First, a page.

Her scientific work is not the only way in which Hedy was a glittering anomaly. From her forays into movie production in a time when female stars had little to no control of their own image (these days, actresses such as Reese Witherspoon and Angelina Jolie head up hugely successful production companies) to her unlikely status as the founder of Aspen’s ski resort, it’s hardly a stretch to suggest she was Hollywood’s first multi-hyphenate. For Bombshell director Alexandra Dean, it was always going to be Hedy’s endless creativity and ‘inventive mind’ that formed the crux of her film, rather than the soapier aspects of her life. ‘I wanted to see her life through that lens,’ she says. ‘So rather than being interested in her as an actress, which was a passive profession where she acted out other people’s words, I wanted to see her as a producer, where she tried to take agency and shape herself. She was always trying to invent ways to live her life in a unique fashion.’

On hand to draw parallels with contemporary Hollywood was executive producer Susan Sarandon. ‘That was the wonderful thing about working with Susan,’ Dean explains. ‘She would walk in and say, “Oh, this is something that still happens, or “You should write down what age she was when she said that, you won’t believe how young she was.” She was attuned to the story on a whole different frequency to me, because she was coming at it as a multi-hyphenate actress herself. I think she immediately understood that this was a story that needed to be championed.’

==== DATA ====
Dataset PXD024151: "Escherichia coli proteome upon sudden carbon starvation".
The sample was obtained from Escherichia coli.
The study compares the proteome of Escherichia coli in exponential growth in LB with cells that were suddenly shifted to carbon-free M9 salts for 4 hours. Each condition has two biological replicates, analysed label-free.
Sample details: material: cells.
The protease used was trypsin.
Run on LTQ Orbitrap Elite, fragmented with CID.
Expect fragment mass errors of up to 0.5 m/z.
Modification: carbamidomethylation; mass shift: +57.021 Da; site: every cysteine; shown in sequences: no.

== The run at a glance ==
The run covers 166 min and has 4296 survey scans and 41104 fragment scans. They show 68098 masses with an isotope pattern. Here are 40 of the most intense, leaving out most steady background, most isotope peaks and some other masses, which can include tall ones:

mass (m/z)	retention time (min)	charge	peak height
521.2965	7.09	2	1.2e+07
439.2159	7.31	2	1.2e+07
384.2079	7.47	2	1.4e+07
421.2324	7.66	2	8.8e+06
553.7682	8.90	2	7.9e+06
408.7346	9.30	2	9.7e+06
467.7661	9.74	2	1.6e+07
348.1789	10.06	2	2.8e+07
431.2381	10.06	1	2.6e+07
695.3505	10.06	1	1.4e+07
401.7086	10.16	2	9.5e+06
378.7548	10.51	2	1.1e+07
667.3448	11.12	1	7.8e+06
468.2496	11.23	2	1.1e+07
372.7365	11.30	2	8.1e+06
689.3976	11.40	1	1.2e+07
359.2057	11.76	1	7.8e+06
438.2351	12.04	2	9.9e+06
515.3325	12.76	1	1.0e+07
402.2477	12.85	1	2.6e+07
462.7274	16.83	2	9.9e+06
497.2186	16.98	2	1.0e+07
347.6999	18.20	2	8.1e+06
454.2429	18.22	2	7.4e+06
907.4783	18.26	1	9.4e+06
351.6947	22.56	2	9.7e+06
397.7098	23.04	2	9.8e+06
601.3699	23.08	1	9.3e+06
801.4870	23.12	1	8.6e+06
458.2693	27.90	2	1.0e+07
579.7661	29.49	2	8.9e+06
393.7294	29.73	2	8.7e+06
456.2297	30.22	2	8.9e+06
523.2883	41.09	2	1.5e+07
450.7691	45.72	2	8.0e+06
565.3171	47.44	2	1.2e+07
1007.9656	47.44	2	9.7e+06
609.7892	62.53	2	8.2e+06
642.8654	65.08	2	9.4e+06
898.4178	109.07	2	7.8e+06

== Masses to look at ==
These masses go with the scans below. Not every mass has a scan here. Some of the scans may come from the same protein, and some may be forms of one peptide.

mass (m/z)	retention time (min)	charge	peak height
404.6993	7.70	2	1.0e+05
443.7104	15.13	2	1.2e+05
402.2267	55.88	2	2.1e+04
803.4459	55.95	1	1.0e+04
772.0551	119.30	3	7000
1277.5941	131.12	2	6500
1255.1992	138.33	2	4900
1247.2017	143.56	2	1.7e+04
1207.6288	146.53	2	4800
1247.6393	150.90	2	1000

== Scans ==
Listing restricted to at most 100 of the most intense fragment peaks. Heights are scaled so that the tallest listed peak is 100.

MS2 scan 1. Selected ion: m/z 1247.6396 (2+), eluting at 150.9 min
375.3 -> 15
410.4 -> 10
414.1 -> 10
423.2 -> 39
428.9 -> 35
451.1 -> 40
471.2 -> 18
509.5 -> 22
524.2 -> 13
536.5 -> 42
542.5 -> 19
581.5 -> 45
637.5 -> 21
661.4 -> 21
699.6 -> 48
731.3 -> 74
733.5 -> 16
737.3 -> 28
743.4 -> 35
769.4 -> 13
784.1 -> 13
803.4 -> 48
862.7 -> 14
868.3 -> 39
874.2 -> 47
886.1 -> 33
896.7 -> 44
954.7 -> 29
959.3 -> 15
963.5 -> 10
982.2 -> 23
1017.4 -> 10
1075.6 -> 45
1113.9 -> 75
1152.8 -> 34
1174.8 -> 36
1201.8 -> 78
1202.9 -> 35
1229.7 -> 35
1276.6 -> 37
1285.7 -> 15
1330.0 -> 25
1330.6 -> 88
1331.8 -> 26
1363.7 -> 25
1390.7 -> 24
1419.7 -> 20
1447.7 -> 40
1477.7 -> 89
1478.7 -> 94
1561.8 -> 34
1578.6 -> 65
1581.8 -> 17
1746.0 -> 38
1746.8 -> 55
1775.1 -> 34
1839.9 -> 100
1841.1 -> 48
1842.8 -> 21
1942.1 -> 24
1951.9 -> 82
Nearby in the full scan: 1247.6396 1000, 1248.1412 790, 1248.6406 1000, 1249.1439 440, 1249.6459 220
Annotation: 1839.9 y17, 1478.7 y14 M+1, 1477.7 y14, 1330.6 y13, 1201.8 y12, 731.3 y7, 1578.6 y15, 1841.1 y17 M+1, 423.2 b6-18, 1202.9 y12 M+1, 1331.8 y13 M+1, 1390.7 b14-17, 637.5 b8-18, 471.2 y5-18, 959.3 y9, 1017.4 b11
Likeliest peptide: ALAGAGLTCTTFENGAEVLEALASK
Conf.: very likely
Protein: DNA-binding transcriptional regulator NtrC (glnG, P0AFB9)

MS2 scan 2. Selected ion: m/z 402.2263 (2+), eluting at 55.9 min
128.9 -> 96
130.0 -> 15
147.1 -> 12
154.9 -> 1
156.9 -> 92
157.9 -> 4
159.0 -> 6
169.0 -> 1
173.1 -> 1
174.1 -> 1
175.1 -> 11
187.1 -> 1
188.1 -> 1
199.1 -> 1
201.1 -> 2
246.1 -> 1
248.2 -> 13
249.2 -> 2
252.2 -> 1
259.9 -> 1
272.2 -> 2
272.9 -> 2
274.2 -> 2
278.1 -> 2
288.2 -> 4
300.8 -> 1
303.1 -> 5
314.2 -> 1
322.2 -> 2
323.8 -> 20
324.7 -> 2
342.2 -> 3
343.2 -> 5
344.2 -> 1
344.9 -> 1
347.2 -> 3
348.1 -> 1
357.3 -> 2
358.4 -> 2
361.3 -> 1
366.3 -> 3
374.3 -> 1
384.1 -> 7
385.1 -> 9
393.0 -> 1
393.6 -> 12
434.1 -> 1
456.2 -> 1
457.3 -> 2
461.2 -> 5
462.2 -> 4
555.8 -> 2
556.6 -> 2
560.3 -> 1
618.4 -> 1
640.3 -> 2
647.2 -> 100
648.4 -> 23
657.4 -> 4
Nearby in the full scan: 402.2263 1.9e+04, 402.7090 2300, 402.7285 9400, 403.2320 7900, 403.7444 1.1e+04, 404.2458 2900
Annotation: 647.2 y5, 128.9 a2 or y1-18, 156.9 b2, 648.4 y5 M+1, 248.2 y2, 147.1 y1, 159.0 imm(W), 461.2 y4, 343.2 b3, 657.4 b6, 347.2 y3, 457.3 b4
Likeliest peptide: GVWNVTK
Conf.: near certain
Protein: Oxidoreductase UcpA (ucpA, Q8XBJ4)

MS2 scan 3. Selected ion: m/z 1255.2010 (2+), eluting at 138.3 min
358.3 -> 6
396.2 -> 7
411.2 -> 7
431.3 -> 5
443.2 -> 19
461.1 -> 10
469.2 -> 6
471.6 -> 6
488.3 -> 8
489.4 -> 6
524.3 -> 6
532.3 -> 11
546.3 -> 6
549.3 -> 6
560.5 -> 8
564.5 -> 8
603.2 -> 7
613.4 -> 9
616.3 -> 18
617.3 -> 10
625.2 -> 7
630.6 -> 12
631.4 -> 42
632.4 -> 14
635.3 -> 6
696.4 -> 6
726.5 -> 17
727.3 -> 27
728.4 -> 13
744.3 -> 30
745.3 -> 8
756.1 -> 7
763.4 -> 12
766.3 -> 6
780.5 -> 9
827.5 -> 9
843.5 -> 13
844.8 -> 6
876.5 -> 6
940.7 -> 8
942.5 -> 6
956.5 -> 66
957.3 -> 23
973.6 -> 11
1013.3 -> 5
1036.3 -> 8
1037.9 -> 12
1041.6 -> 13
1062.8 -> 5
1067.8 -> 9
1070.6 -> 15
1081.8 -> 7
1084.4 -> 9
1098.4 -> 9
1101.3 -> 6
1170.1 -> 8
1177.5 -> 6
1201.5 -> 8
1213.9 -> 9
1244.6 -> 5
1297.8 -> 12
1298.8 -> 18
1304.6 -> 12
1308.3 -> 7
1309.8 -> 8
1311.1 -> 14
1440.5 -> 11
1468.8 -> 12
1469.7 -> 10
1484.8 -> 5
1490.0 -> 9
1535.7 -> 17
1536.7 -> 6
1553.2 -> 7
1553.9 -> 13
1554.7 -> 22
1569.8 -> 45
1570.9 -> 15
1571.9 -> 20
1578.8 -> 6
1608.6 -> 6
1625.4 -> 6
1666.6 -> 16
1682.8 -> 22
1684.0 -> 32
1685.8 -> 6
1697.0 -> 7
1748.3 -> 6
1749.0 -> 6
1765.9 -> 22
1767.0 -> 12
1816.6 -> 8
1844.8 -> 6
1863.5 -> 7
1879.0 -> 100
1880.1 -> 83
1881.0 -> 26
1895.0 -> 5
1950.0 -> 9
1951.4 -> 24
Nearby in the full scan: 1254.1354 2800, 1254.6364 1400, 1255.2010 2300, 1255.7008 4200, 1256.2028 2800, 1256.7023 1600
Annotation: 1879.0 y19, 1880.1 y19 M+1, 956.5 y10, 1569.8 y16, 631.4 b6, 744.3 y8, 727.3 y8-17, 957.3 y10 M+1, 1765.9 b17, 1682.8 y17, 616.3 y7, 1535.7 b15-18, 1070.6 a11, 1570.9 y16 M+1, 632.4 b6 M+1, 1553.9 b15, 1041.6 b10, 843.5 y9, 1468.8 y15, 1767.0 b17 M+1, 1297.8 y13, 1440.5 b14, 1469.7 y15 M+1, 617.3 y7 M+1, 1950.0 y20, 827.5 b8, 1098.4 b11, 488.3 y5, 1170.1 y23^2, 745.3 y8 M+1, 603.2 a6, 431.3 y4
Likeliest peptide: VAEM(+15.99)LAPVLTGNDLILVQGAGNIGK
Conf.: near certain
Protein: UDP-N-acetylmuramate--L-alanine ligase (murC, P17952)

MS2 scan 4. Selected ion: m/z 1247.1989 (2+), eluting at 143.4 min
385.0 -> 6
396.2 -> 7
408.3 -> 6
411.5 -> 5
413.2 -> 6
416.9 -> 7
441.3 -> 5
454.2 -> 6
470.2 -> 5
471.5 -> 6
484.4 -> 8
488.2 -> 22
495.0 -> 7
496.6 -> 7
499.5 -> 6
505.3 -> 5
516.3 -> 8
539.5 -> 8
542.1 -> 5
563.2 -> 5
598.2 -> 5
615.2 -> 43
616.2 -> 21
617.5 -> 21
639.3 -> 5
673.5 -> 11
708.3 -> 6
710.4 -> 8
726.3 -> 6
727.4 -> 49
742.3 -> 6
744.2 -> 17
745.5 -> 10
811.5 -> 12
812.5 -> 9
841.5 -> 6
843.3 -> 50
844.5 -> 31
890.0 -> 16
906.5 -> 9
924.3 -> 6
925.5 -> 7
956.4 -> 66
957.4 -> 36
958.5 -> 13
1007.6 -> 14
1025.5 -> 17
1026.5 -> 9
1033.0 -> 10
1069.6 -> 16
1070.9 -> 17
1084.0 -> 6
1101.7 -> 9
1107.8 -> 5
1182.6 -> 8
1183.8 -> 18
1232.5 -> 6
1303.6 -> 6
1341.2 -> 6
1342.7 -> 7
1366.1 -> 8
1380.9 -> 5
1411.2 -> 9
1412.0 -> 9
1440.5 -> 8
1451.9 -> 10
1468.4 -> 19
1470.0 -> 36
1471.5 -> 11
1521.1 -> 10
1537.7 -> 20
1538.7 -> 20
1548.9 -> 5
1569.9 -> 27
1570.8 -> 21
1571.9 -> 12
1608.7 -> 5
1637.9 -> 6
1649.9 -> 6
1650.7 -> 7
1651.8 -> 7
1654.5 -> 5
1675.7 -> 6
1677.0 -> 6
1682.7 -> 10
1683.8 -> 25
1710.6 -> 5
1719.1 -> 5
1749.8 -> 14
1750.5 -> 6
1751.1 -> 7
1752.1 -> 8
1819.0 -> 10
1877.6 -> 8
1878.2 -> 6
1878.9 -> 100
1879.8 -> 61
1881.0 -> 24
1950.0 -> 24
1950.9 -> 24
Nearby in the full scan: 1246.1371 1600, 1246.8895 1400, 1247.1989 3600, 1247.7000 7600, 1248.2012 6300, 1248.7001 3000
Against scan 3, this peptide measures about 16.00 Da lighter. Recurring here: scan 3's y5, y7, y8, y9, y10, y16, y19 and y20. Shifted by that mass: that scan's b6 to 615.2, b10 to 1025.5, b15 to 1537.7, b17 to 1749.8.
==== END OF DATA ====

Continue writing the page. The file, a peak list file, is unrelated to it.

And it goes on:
hedy lamarr

To date, Hedy’s story has formed the subject of just a handful of books and articles. For Dean, the process of piecing it together through film was ‘the world’s greatest treasure hunt,’ a search that started with her son Anthony Loder, who ‘had kept a room full of boxes of her letters and documents, tapes, microcassettes of anything she’d left on his voicemails,’ but eventually hit a stumbling block. As Dean puts it, ‘There wasn’t any good audio or video of Hedy talking about her inventions. Who would want to watch it without her telling us what actually happened?’ After compiling a list of ‘everyone alive that could have possibly talked to Hedy Lamarr,’ she got through to Fleming Meeks, a journalist who’d interviewed the star for a piece in Forbes magazine back in 1990. Crucially, he had asked her about her inventions – and, in a recording that lasted four cassette tapes (one has sadly been lost), the 76 year old actress had answered. ‘We ripped up the film that we were making six months in, and started again with these wonderful tapes,’ says Dean.